Saturday, September 10, 2005


This post is not about blame in connection with the tragedy at New Orleans. Let us look forward and work to prepare for future catastrophes. There are dams all over the country. There are nuclear plants, chemical plants, and other sites that could be turned into a catastrophe if modern technology were applied by terrorists.

Locally, we have Cochiti Dam. We also have something, which most of us are vaguely aware of, but do not know and understand, here at Sandia Base and Kirtland Air Force Base and in the Manzanos. We have an obviously vulnerable Big I.

Whether these devastations occur by act of God, by negligence of our own people, or by intentional acts of suicidal terrorists, we need to be prepared. The people are ready; they are compassionate, generous, and with some few exceptions are honest and willing to help each other. Do we have plans? Is there a plan for what to do if Cochiti Dam lets go? When we say plan, we must mean plan and arrangements to implement the plan. Group I does this; Group II does this; other groups are ready, in reserve, and able to act; and through an ever widening circle of groups, we contain and help.

The first question is, does government have a role in these matters, preventing catastrophes and helping when there are catastrophes? Most would say, of course, obviously, the question is ridiculous. But then why do we praise all of the individual contributions, from unaffected communities, to the American Red Cross, the Salvation Army, and Habitats for Humanity [is this not a token, feel-good, help organization, using and abusing the name of our best living president, Jimmy Carter]?

The next question is, should the people pitch in and contribute money or foodstuffs, or other supplies? Of course, among themselves, the victims. But why should people in New York and Alaska and New Mexico contribute money for the relief of deserving victims of a catastrophe in Louisiana? Is not this a matter that should be handled by the government? This is a government matter, or it is a matter to be handled by individuals, voluntarily, through private charitable work. We could leave this out of the government sector, but we do not recommend that.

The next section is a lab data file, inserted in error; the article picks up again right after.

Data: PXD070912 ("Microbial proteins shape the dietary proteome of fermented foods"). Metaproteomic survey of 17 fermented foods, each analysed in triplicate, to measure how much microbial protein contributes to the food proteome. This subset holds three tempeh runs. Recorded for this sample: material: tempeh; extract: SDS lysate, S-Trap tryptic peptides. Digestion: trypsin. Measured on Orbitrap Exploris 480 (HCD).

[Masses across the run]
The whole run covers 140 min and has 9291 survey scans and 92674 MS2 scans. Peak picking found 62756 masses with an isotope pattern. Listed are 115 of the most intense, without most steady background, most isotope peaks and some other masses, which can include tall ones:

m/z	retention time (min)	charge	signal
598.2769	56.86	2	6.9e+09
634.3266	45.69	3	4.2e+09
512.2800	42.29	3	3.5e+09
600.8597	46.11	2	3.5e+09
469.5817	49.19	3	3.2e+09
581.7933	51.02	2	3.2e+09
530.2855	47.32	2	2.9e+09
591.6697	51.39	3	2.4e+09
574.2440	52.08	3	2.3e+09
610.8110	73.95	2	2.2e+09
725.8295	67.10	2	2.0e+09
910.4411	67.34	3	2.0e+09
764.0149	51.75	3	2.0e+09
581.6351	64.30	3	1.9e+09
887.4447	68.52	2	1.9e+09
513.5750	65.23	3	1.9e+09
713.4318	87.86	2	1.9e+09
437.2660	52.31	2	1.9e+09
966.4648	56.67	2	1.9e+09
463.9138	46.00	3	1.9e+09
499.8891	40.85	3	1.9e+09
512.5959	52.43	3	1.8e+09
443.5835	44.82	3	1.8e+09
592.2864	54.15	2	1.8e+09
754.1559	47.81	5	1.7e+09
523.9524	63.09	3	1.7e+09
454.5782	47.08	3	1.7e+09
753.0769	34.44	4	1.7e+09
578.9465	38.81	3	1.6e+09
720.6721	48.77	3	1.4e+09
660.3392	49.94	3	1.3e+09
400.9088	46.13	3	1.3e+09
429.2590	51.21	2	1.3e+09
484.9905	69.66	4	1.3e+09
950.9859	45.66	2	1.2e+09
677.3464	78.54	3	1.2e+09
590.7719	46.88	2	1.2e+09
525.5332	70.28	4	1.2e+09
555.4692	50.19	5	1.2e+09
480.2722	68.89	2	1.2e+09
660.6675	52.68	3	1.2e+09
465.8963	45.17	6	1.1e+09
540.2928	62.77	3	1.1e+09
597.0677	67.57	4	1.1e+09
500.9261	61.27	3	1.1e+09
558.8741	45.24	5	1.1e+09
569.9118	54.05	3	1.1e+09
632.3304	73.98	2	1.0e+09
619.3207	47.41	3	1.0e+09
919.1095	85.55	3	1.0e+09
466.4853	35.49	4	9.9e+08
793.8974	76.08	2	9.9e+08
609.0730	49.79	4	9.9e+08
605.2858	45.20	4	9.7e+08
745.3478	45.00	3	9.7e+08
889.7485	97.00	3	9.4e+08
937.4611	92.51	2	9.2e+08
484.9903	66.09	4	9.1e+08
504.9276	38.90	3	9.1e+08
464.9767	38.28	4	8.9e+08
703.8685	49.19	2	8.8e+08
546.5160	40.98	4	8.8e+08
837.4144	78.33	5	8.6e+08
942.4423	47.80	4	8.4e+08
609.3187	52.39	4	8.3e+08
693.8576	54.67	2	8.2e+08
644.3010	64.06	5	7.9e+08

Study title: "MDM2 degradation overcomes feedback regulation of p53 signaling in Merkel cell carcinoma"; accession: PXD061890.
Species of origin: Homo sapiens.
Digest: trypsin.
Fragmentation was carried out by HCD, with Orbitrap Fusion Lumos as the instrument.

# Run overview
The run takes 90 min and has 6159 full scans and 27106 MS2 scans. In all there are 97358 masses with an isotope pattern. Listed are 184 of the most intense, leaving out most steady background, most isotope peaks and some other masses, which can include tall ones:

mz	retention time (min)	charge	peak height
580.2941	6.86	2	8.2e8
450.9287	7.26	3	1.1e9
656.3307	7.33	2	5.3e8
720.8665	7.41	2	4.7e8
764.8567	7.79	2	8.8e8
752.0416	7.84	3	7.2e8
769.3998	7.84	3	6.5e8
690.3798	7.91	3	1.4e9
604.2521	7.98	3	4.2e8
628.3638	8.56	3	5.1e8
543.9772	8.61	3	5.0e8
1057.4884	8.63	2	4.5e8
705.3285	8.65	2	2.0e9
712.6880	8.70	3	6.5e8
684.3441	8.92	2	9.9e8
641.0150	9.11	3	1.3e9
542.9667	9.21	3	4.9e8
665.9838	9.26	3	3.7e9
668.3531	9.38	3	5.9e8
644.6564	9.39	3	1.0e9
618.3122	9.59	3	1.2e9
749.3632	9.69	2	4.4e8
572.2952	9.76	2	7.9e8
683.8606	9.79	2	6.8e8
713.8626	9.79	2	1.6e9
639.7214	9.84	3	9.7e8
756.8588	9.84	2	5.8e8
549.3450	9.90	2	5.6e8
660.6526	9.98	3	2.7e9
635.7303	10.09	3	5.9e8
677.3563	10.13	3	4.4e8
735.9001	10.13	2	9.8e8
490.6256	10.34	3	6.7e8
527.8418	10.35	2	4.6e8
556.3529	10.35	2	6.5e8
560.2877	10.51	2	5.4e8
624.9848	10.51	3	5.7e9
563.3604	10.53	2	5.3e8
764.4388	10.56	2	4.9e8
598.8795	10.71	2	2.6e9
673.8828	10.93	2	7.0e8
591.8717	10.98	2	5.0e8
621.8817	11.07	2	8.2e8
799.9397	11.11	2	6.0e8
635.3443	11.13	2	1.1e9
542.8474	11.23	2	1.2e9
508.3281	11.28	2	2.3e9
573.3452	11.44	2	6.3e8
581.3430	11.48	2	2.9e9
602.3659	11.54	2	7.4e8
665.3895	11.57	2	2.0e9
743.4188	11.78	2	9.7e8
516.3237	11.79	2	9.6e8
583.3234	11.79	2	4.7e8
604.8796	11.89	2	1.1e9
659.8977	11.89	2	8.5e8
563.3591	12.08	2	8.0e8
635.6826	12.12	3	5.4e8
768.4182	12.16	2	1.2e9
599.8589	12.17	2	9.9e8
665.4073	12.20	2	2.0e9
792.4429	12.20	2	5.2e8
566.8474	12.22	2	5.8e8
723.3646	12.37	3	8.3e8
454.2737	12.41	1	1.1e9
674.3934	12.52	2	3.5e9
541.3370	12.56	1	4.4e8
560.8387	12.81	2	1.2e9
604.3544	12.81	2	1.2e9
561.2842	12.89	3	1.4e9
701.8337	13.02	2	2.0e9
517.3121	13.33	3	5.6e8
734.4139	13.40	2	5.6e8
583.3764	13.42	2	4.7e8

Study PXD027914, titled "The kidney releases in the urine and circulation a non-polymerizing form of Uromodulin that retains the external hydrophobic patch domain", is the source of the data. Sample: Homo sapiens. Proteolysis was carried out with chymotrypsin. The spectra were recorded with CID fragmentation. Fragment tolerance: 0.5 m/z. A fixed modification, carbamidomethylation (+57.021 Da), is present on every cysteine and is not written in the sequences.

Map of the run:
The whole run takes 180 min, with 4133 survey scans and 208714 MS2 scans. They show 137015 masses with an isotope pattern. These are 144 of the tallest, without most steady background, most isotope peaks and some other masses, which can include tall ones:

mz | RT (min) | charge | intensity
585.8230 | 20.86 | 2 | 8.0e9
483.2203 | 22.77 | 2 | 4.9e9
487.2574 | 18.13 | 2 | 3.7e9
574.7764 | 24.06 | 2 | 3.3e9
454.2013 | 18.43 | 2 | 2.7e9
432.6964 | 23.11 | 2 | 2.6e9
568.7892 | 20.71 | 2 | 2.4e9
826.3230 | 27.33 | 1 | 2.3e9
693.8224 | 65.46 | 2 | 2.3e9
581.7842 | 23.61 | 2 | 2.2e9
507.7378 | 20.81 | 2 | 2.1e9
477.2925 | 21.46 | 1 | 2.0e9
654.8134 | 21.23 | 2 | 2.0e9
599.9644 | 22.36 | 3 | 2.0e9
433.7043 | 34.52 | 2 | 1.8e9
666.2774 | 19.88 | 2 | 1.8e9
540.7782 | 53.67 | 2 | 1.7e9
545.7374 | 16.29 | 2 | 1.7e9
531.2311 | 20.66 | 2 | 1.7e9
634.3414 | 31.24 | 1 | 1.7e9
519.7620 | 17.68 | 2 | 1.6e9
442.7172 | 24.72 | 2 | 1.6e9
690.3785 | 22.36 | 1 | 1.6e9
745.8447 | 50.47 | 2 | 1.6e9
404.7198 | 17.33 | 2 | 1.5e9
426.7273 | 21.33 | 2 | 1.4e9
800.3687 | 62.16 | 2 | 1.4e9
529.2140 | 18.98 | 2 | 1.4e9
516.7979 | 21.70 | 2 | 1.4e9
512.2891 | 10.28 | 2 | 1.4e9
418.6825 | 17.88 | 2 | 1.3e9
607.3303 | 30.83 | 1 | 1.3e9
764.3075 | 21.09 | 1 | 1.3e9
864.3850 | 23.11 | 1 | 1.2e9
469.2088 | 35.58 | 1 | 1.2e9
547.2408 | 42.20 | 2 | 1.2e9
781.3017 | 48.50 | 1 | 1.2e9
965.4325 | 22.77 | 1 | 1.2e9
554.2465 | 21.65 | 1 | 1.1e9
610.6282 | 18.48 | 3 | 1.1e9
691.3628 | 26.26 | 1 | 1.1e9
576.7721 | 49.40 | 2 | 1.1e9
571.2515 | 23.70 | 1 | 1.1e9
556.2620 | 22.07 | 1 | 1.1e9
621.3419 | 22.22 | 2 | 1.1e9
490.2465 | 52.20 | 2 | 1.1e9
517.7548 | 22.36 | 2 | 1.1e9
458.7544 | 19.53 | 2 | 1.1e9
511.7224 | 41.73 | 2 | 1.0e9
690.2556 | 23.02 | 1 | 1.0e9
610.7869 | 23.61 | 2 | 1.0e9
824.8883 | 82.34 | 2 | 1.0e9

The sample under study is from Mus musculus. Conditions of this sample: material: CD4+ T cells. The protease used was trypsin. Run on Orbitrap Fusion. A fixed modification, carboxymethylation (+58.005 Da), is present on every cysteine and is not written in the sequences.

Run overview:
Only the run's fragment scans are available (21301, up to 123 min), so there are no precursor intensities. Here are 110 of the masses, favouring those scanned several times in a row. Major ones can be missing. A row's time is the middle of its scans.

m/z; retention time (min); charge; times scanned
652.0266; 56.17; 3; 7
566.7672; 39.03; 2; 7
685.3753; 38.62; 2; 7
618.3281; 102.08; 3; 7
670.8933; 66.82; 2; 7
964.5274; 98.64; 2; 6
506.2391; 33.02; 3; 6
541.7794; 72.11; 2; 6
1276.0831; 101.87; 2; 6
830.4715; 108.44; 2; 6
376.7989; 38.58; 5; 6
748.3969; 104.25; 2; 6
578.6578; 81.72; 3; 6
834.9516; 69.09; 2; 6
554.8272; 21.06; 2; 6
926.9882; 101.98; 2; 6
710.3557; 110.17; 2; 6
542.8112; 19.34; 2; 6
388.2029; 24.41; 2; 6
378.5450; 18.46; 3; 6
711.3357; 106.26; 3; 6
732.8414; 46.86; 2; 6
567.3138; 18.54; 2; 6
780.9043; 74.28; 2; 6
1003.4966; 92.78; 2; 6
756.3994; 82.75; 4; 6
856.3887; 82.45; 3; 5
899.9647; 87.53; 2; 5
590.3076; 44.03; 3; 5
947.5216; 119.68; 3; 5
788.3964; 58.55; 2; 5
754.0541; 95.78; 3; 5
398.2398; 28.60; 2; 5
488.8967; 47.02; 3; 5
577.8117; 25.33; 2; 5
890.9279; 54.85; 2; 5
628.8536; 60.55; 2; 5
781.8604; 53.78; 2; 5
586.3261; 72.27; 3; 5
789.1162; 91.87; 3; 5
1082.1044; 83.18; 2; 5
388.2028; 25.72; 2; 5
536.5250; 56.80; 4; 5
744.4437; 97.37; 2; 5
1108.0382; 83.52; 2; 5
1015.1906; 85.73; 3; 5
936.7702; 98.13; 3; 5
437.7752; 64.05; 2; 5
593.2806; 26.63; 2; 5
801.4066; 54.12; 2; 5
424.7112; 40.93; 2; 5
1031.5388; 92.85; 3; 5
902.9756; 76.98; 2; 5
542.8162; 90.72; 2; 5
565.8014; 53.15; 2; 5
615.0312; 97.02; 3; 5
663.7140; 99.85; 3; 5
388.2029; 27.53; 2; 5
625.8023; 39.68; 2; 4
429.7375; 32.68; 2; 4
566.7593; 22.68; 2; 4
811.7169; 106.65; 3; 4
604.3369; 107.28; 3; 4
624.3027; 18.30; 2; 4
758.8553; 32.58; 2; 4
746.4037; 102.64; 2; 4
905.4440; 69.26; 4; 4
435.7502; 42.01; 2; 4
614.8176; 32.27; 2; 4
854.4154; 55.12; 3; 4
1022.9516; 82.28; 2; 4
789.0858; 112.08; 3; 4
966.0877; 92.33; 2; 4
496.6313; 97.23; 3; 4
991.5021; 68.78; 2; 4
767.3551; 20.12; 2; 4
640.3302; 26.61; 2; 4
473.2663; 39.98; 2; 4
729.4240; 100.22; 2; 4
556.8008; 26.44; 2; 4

We, the people, want to help at these times. That is good, but our help should be to fill in the nooks and crannies. The government [taxpayers, the parties to the social contract] should carry the burden in general.

Next question. If we agree that the government should take this responsibility, which government? City, state, or federal? Historically, the settlement (local village where you were born) had the responsibility. That is the origin of the rule that when you have to go there, they have to take you in. Later, alms houses were the responsibility of the counties. Then the states; and now, why not the United States? The paupers can travel from state to state, and when the pauper [for example, a quadriplegic who is broke] ends up in Santa Fe, who should pony up? The United States is the right answer.

We believe that it is the government, the federal government, with the resources of the federal taxpayers, that should be prepared to prevent, if possible, and to help, rescue, alleviate and work to minimize the effects of the catastrophe.